When we take the time to grieve, we are making space to process our complicated feelings so that we can show up as the best version of ourselves. Here are some ideas for how you can go about doing that in between jobs.

  • Talk it out: Call or sit down with a trusted loved one and tell them how you’re feeling about your job transition. They love you, and they’ll listen, even if it’s not pretty.

  • Write it out: Write down the story of you in your old job. What did you learn? How did you grow? What made you feel great in that job, and what made you feel not so great? Writing out your feelings can be a powerful tool to help you better understand them.

  • Build a community: Now is a great time to talk to your friends and peers who have also experienced job transitions. Grief can be an isolating feeling, so it’s important to create opportunities to connect with people who are experiencing the same feelings that you are—you’re not alone. Reach out to others at your company who were laid off and stay in touch with them. Find online groups on social media, or in your area. If you have one or are interested in seeking one out, a religious community could also be a helpful place to find support during this challenging time.

  • Turn to art: paint, draw, sing, or use other mediums to express how you feel about your job transition. And this art doesn’t have to be good by any means— just for your eyes and ears only. Creative expression, even if you’ve never done it before, can help reveal more about how you feel.

  • Find quiet time: Even if it’s just for a few minutes every day, find time where you can focus inward on your thoughts. Sometimes it’s hard to get in touch with your grief when the world is so loud around you, and you have so many other competing responsibilities. A 10-minute walk outside, or even 5 minutes of meditation every day can be just what you need to focus in on your feelings.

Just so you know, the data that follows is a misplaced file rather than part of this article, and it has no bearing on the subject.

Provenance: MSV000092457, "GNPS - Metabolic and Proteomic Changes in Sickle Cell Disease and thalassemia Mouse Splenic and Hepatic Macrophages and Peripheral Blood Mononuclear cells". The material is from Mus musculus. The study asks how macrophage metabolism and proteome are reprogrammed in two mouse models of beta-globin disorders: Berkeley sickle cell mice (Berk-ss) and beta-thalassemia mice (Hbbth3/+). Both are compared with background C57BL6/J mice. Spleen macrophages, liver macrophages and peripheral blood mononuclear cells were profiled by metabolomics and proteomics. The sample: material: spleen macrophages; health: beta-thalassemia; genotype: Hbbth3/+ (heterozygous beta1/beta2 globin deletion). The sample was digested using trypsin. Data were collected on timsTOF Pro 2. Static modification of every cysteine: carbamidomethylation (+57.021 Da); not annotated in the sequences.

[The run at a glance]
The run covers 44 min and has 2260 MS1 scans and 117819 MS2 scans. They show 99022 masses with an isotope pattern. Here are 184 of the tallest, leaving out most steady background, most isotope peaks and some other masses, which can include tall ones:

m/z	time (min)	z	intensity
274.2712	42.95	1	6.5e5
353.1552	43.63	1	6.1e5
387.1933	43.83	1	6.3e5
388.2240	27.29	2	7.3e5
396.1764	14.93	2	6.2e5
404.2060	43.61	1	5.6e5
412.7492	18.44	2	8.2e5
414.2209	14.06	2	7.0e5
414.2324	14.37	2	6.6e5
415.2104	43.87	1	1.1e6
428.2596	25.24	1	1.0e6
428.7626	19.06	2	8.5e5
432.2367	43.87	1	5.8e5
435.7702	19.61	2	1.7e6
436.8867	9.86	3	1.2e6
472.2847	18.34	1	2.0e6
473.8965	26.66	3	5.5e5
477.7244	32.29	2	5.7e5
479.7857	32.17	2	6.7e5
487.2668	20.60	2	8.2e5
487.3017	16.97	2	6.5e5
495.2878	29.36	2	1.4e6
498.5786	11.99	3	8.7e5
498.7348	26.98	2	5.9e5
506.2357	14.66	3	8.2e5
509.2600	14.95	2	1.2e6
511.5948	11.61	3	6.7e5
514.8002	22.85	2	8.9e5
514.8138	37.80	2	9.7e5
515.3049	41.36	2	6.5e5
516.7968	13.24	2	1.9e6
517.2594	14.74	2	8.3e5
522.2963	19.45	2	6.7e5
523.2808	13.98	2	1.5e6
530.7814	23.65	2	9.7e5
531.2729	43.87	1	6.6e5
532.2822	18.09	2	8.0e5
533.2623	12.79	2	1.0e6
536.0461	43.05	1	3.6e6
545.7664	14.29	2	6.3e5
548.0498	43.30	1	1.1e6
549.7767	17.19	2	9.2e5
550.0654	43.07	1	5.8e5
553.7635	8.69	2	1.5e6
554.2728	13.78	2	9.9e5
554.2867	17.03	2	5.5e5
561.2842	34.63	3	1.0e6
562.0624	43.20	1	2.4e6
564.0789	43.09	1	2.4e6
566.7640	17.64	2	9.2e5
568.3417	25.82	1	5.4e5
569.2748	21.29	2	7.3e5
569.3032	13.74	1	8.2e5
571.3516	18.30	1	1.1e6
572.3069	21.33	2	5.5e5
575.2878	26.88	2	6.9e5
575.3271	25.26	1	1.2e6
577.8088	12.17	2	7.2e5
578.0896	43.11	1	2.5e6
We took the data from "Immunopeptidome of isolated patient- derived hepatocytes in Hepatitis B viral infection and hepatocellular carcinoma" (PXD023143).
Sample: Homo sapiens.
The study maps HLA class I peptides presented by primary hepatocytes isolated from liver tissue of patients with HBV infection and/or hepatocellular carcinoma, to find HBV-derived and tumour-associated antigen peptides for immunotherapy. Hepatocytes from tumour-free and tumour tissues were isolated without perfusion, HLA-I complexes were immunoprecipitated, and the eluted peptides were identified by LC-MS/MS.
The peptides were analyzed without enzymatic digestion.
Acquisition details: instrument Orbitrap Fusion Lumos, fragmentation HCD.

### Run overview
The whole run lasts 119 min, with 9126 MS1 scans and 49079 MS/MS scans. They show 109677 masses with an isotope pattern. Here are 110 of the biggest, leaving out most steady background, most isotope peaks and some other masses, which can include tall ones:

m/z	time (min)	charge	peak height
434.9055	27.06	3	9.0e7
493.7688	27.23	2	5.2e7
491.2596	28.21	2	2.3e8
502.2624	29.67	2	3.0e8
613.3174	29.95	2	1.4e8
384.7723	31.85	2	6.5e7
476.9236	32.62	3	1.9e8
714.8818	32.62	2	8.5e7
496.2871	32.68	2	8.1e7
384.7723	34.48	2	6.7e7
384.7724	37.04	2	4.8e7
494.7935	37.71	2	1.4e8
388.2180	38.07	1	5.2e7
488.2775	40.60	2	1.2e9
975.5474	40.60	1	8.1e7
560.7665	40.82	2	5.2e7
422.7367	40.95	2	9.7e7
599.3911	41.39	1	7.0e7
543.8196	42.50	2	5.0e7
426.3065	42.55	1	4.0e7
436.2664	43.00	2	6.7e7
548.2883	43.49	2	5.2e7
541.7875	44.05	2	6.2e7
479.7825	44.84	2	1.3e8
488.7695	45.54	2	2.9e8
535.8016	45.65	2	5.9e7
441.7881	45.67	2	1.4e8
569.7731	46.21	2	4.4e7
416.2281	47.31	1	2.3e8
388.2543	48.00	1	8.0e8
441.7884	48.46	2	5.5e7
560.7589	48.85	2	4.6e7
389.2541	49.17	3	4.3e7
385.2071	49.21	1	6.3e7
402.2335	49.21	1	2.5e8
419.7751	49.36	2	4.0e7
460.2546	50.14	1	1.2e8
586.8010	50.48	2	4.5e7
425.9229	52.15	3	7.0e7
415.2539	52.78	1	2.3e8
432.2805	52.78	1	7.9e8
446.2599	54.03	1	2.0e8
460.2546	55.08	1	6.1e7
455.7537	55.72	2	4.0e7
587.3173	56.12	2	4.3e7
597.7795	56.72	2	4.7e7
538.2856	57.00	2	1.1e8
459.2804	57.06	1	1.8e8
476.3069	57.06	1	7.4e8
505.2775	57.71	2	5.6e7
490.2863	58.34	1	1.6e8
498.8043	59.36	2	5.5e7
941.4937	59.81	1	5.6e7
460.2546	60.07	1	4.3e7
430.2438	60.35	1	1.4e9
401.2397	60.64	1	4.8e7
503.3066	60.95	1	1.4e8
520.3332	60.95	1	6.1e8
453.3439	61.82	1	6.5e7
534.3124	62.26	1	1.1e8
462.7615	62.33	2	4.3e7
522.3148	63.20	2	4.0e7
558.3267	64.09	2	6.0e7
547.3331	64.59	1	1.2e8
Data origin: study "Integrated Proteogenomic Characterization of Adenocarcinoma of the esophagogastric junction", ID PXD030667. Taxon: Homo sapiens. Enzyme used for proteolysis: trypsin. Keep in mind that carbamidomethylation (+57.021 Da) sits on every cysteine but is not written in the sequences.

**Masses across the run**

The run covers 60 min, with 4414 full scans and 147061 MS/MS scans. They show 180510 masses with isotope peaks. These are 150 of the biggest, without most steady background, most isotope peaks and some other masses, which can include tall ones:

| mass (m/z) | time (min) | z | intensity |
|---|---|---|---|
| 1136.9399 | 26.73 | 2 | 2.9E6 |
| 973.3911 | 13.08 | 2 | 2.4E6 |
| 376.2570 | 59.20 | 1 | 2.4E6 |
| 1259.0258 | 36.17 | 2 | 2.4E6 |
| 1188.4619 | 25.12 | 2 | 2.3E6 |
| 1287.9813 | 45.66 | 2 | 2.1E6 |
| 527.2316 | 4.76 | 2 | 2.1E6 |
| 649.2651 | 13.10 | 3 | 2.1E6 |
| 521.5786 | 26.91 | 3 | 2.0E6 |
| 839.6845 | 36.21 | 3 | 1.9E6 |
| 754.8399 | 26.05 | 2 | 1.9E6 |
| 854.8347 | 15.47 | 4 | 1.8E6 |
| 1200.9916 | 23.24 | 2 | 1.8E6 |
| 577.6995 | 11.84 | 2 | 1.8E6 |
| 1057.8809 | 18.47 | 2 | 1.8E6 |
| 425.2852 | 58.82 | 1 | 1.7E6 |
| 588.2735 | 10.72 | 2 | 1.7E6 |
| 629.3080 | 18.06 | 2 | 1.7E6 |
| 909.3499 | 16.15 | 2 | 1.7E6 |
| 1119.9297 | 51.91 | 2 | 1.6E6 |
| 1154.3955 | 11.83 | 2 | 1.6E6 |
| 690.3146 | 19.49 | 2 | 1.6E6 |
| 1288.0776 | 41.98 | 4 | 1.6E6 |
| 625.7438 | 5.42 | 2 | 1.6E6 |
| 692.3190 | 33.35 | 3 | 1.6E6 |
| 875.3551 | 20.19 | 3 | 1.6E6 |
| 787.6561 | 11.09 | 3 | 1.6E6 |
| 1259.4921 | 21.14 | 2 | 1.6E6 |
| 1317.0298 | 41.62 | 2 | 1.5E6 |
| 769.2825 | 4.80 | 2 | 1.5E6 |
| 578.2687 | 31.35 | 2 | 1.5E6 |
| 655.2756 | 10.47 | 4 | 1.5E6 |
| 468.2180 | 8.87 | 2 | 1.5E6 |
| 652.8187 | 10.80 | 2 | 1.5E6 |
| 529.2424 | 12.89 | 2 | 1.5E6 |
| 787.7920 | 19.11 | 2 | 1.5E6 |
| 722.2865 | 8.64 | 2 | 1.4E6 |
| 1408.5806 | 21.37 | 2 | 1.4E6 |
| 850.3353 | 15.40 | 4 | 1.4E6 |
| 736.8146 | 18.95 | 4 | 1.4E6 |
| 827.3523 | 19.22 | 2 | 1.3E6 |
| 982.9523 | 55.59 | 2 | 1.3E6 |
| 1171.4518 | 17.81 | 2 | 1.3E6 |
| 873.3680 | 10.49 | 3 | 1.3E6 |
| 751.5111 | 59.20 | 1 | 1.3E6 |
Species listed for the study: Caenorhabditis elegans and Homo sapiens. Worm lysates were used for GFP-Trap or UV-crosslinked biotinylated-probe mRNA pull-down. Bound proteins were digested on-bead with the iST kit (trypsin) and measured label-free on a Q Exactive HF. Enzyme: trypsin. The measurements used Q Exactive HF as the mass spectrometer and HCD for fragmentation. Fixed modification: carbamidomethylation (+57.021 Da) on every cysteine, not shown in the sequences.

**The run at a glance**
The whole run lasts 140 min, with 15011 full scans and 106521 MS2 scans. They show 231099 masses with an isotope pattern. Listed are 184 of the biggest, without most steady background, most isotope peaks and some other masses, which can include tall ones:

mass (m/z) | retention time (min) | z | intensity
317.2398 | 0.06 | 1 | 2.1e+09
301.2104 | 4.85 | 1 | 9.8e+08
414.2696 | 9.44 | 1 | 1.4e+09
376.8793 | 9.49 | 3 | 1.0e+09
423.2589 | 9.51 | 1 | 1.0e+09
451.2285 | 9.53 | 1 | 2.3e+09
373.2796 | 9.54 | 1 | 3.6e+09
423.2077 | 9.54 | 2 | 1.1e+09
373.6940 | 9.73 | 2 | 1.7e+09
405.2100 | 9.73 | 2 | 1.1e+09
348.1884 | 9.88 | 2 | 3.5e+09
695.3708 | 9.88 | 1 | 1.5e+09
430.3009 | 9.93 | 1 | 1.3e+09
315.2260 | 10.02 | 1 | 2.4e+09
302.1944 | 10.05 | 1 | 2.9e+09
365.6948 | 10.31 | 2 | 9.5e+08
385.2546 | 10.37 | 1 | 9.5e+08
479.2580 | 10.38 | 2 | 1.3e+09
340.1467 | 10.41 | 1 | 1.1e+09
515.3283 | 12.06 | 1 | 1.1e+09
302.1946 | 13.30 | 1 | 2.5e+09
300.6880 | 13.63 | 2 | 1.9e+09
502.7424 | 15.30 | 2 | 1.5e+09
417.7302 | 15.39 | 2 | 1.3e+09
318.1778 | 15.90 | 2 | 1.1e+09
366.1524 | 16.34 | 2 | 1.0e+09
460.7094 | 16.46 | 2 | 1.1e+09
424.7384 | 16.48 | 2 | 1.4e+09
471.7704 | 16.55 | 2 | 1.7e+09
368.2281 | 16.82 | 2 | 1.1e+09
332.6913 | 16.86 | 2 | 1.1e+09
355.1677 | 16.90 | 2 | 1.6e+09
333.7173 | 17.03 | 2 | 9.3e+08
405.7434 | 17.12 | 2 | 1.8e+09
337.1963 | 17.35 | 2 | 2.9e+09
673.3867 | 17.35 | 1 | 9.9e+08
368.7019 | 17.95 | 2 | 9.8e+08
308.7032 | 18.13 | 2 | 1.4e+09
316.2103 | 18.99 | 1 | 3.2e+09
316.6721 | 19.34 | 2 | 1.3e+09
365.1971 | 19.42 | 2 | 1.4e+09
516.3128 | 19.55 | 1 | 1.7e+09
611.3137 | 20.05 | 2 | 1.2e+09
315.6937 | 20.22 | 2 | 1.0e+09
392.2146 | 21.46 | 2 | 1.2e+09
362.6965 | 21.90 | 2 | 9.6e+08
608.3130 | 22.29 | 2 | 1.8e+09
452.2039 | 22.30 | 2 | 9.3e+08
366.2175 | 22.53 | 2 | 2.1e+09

• Get active: Sometimes grief can create a sinking feeling that keeps you from getting up and moving…but maybe getting active is just what you need to process your feelings. Start a new exercise class, go to the gym with a friend, or just carve out time for workouts when you can fit then in.

  • Go be in nature: Find time to go outside where there is greenery, water, hills, hiking paths…you name it. There’s something really special about hiking to the top of a mountain when you’re grieving—the perspective you can find at elevation can be striking. Gardening when you’re grieving, growing something new, can also help bring you joy and comfort at a time when you really need it.

  • Get professional support: Seek out the support of licensed mental health professional who can help you sort through your feelings in the short term and in the long run. A big transition in your life, like leaving a job, is a great time to start regular mental health care.


Losing a job sucks. Leaving a job can be really, really hard. But when you take the time to grieve this big transition in your life, you’ll show up stronger for yourself and for your loved ones. You will move through the grief.


Grieve on.